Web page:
XO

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  7. It’s a very difficult decision, I know. My FSH was 2.3 but estradiol was 375 (masking a really high FSH), amh was less than .16. I was making this same decision a few months back. Several RE’s told me that my chances of a pregnancy with my own eggs was “slim to none”. I decided to do 3 IUI’s before moving onto IVF and since we could barely afford any of this, we decided that if the IVF didn’t work, we would go to donor eggs. I did herbs, acupuncture, yoga, supplements but pretty much expected to be doing IVF this summer. As it turned out, the 2nd IUI took and I’m 17 weeks along now. No one was more shocked than me. The weird thing was- as soon as I had it in my head that I could always do donor eggs, the tension started to fade. My acupuncturist would always say, “its in God’s hands…”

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  8. Oh girl thinking about you!!!! Hope you have some sweet time with Jesus while making your decisions – that you put your hope in Him and not in the numbers or doctors report!! His word is truth and trumps everything else!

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  9. I think the nice thing about DE is that you don’t have to make the decision right away, because the egg quality isn’t diminishing. You can take several months to decide if/when it’s the right next step. I have some thoughts about banking eggs, one there’s an 85% thaw rate and we found that any eggs that matured overnight do not survive the thaw. I wonder if we had done a fresh IVF cycle that time if we would have had a better shot at those eggs. As I’ve loudly stated, I’m done with my eggs after this cycle–6 cycles, 12 eggs, 1 blastocyst. It’s too much money in my opinion (and we don’t really have money issues). And secondly, we’re really ready to start our family, and if this cycle doesn’t work out, DE is the fastest way to make that happen. But, we’re in a different circumstance where we’ve already come to terms with using donor gametes. But you absolutely need to do what is right for you, and what is in your heart. And the DE will still be waiting when/if you ever get to that point.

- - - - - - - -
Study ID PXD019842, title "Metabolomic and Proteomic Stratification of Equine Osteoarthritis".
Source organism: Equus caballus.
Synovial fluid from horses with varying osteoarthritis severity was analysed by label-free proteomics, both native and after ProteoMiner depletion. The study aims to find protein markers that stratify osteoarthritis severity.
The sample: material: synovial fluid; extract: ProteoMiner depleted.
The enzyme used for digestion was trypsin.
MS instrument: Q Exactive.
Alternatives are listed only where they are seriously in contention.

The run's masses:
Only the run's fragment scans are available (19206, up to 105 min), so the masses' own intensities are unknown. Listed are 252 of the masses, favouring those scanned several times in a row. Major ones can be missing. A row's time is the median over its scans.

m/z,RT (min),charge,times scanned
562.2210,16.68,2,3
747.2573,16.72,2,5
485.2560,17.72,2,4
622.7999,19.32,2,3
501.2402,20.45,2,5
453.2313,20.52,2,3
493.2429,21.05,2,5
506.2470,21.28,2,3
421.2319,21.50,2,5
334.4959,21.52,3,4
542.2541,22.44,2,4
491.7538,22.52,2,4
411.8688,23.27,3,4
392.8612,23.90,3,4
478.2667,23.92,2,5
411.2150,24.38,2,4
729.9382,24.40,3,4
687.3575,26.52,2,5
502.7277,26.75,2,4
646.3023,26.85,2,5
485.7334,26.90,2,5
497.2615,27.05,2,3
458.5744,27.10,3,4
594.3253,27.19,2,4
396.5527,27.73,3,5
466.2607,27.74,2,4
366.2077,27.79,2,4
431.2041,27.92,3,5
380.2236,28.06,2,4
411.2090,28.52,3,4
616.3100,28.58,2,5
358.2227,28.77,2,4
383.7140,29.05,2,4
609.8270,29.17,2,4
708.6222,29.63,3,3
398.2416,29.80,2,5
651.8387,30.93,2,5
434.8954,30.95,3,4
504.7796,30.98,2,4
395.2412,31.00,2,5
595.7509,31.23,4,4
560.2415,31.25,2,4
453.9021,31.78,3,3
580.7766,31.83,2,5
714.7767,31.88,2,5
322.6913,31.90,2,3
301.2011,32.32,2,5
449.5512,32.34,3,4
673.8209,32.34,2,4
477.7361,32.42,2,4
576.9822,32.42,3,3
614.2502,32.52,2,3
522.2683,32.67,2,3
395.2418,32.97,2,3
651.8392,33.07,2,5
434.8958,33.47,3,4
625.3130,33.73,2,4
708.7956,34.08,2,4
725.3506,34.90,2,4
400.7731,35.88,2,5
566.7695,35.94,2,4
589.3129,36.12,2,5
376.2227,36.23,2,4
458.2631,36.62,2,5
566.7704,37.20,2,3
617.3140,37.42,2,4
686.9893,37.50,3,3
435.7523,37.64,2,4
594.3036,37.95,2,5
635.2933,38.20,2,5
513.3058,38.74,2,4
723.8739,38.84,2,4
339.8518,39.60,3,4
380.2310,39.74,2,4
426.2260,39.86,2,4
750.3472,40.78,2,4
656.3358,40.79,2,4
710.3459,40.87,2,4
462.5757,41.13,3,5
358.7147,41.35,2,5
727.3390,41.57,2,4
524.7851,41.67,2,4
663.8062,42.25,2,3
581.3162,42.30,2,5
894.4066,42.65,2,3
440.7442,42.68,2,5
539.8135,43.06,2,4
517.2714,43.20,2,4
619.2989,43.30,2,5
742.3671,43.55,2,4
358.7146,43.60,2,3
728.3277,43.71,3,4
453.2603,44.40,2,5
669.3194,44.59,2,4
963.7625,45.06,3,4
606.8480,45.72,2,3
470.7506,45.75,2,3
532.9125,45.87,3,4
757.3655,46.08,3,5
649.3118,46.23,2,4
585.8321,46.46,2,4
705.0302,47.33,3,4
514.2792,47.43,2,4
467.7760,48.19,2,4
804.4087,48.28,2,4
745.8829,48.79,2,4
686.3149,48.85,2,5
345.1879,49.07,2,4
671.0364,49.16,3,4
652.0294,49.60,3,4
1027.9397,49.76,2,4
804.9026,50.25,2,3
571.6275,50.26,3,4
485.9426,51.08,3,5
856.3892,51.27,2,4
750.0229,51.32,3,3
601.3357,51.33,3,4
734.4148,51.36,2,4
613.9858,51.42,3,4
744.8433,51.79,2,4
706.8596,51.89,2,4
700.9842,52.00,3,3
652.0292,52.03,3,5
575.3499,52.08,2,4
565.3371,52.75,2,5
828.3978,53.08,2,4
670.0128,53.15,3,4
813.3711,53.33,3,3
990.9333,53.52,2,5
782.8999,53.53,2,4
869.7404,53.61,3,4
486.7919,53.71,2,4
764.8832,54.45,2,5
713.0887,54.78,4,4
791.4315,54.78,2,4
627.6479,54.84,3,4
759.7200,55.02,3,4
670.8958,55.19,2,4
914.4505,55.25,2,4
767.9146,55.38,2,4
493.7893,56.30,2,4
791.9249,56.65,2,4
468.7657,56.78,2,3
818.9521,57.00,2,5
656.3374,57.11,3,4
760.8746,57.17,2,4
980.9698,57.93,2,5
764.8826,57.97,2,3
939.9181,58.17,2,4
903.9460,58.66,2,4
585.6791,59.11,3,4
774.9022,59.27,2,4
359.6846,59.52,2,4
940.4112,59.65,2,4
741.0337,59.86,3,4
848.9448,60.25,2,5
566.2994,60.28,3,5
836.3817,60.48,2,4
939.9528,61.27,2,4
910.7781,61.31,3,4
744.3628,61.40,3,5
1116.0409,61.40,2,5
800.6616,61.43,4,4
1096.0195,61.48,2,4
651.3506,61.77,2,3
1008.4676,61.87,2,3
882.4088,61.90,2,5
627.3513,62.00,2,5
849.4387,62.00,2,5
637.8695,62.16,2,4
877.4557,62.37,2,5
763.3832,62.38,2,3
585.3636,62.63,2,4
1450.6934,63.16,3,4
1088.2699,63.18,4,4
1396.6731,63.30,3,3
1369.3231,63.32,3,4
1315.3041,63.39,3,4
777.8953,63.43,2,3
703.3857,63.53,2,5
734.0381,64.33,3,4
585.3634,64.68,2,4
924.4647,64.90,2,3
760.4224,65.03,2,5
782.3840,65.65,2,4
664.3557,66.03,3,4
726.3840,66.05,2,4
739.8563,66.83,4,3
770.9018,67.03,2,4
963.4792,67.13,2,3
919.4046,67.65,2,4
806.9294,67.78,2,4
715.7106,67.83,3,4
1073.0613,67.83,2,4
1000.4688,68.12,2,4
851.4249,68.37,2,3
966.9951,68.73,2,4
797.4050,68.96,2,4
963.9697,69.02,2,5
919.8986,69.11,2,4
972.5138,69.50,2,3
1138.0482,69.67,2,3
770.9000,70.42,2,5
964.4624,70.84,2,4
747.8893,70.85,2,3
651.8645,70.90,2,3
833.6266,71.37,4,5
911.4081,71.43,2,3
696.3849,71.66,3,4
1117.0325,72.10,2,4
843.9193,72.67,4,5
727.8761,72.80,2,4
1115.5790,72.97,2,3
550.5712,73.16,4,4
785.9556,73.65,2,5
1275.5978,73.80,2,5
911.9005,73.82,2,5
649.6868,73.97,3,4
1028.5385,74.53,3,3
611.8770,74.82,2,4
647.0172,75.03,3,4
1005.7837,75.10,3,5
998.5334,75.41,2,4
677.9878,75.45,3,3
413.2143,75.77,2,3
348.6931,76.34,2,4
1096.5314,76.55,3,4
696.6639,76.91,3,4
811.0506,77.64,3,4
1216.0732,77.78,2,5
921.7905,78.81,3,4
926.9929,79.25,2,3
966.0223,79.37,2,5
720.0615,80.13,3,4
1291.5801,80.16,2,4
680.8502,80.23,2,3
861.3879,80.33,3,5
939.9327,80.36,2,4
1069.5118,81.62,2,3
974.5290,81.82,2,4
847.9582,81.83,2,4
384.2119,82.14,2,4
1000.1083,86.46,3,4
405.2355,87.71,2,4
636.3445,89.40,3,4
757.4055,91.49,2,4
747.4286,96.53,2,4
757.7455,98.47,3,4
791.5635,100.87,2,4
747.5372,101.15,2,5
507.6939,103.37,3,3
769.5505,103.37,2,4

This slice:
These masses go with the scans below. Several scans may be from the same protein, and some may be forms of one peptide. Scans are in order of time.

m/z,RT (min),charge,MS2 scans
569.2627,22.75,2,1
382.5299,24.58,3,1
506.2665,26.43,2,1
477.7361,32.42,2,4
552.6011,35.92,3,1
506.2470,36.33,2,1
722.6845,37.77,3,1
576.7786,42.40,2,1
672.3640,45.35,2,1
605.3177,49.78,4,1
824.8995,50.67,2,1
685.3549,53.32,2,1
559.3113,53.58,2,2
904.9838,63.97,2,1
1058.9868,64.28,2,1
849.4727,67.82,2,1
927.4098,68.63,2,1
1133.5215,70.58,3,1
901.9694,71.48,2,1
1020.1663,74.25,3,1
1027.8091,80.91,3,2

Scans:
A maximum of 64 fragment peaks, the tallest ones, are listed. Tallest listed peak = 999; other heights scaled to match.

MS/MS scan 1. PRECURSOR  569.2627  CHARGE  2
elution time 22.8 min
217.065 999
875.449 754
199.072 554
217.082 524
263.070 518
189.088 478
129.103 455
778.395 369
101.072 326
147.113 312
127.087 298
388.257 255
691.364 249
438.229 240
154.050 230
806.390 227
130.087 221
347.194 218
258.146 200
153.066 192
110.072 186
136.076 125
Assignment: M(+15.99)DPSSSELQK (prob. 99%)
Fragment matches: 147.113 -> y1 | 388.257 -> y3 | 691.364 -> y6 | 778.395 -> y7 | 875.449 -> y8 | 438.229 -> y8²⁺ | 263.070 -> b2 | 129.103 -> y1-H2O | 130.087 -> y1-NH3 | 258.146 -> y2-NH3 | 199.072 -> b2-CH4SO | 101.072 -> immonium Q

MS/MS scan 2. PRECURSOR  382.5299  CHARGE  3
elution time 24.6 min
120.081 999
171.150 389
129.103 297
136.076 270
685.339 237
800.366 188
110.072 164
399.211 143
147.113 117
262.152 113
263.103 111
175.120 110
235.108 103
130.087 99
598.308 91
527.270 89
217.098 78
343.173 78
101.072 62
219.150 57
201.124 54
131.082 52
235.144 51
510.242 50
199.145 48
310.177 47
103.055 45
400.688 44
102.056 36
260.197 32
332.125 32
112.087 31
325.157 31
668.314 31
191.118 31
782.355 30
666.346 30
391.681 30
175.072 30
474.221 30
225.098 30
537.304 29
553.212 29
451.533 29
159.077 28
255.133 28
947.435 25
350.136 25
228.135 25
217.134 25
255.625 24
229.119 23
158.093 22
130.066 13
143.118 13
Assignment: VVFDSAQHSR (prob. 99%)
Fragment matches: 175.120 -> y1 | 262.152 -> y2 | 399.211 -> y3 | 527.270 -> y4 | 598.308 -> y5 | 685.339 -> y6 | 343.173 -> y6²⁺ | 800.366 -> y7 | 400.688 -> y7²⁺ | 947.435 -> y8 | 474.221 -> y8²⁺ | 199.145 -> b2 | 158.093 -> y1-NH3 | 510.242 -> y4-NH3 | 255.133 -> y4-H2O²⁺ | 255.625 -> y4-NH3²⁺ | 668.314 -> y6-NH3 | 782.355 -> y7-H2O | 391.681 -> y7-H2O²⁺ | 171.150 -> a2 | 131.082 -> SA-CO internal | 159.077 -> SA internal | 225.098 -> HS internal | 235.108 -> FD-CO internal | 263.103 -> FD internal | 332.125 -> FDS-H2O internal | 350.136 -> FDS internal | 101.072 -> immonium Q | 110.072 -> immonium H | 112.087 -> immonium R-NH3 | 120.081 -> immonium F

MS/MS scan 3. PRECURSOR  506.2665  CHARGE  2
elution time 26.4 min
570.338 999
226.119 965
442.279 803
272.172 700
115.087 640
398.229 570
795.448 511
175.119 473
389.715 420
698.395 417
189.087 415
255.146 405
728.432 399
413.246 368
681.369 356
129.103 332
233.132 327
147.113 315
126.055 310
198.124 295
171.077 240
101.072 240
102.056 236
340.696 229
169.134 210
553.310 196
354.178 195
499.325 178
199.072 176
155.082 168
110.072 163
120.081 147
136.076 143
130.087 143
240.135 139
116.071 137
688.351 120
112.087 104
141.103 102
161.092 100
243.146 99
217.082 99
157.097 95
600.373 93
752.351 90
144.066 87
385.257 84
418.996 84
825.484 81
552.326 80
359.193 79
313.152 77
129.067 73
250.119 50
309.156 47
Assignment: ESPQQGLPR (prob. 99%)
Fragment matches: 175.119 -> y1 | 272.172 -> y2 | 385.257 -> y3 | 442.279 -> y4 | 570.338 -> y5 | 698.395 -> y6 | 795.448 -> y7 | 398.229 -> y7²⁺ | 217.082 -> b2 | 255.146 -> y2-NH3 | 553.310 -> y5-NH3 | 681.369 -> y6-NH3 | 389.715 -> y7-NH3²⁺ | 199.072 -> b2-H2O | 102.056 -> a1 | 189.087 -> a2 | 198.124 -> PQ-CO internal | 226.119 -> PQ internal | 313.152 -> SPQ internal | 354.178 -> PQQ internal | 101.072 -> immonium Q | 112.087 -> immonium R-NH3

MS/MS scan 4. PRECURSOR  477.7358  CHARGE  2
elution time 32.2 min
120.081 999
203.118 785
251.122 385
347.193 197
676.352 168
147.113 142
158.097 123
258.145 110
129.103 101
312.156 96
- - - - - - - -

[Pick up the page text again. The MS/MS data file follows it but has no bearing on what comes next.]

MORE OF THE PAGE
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  10. My DH and I are treading the DEIVF path. We have had 3 failed IVF cycles, and I have a diminished ovarian reserve. When they could squeeze a couple of eggs out of me, they were generally of poor quality. I have only ever had two embryos to transfer – but no take home baby.

    The truth of situations like ours is, we will never be ready to give up on our own eggs. I still have angst about whether we are doing the right thing… That maybe just one more cycle of IVF will mean I can have a baby that carries my genetics too. But I know in my heart, that every day that passes, my eggs that are already in poor condition, just get older, more wizened, less useful.

    What I do know is that having a donor egg baby will allow me to experience evrything. To bond with that little person from the moment the embryo is placed inside me. My body will nourish it, determine how it grows on it’s way to birth. And once it’s born, it will still be my body that nourishes it, me and DH that hold it when it cries, love it unconditionally, that will be the only parents it will ever need.

    My DH said the other night “what does genetics have to do with parenting”… And he’s totally right. We have adopted children in our wider family that are no different from any other member of the family. Genetics doesn’t make a parent, love does. And at least with DEIVF you have a truly strong hand in their creation.

    No one can make this decision but you… And it’s not a decision that can be rushed. But if you’re waiting for the day you’ll be done trying with your own eggs… That day will likely never come.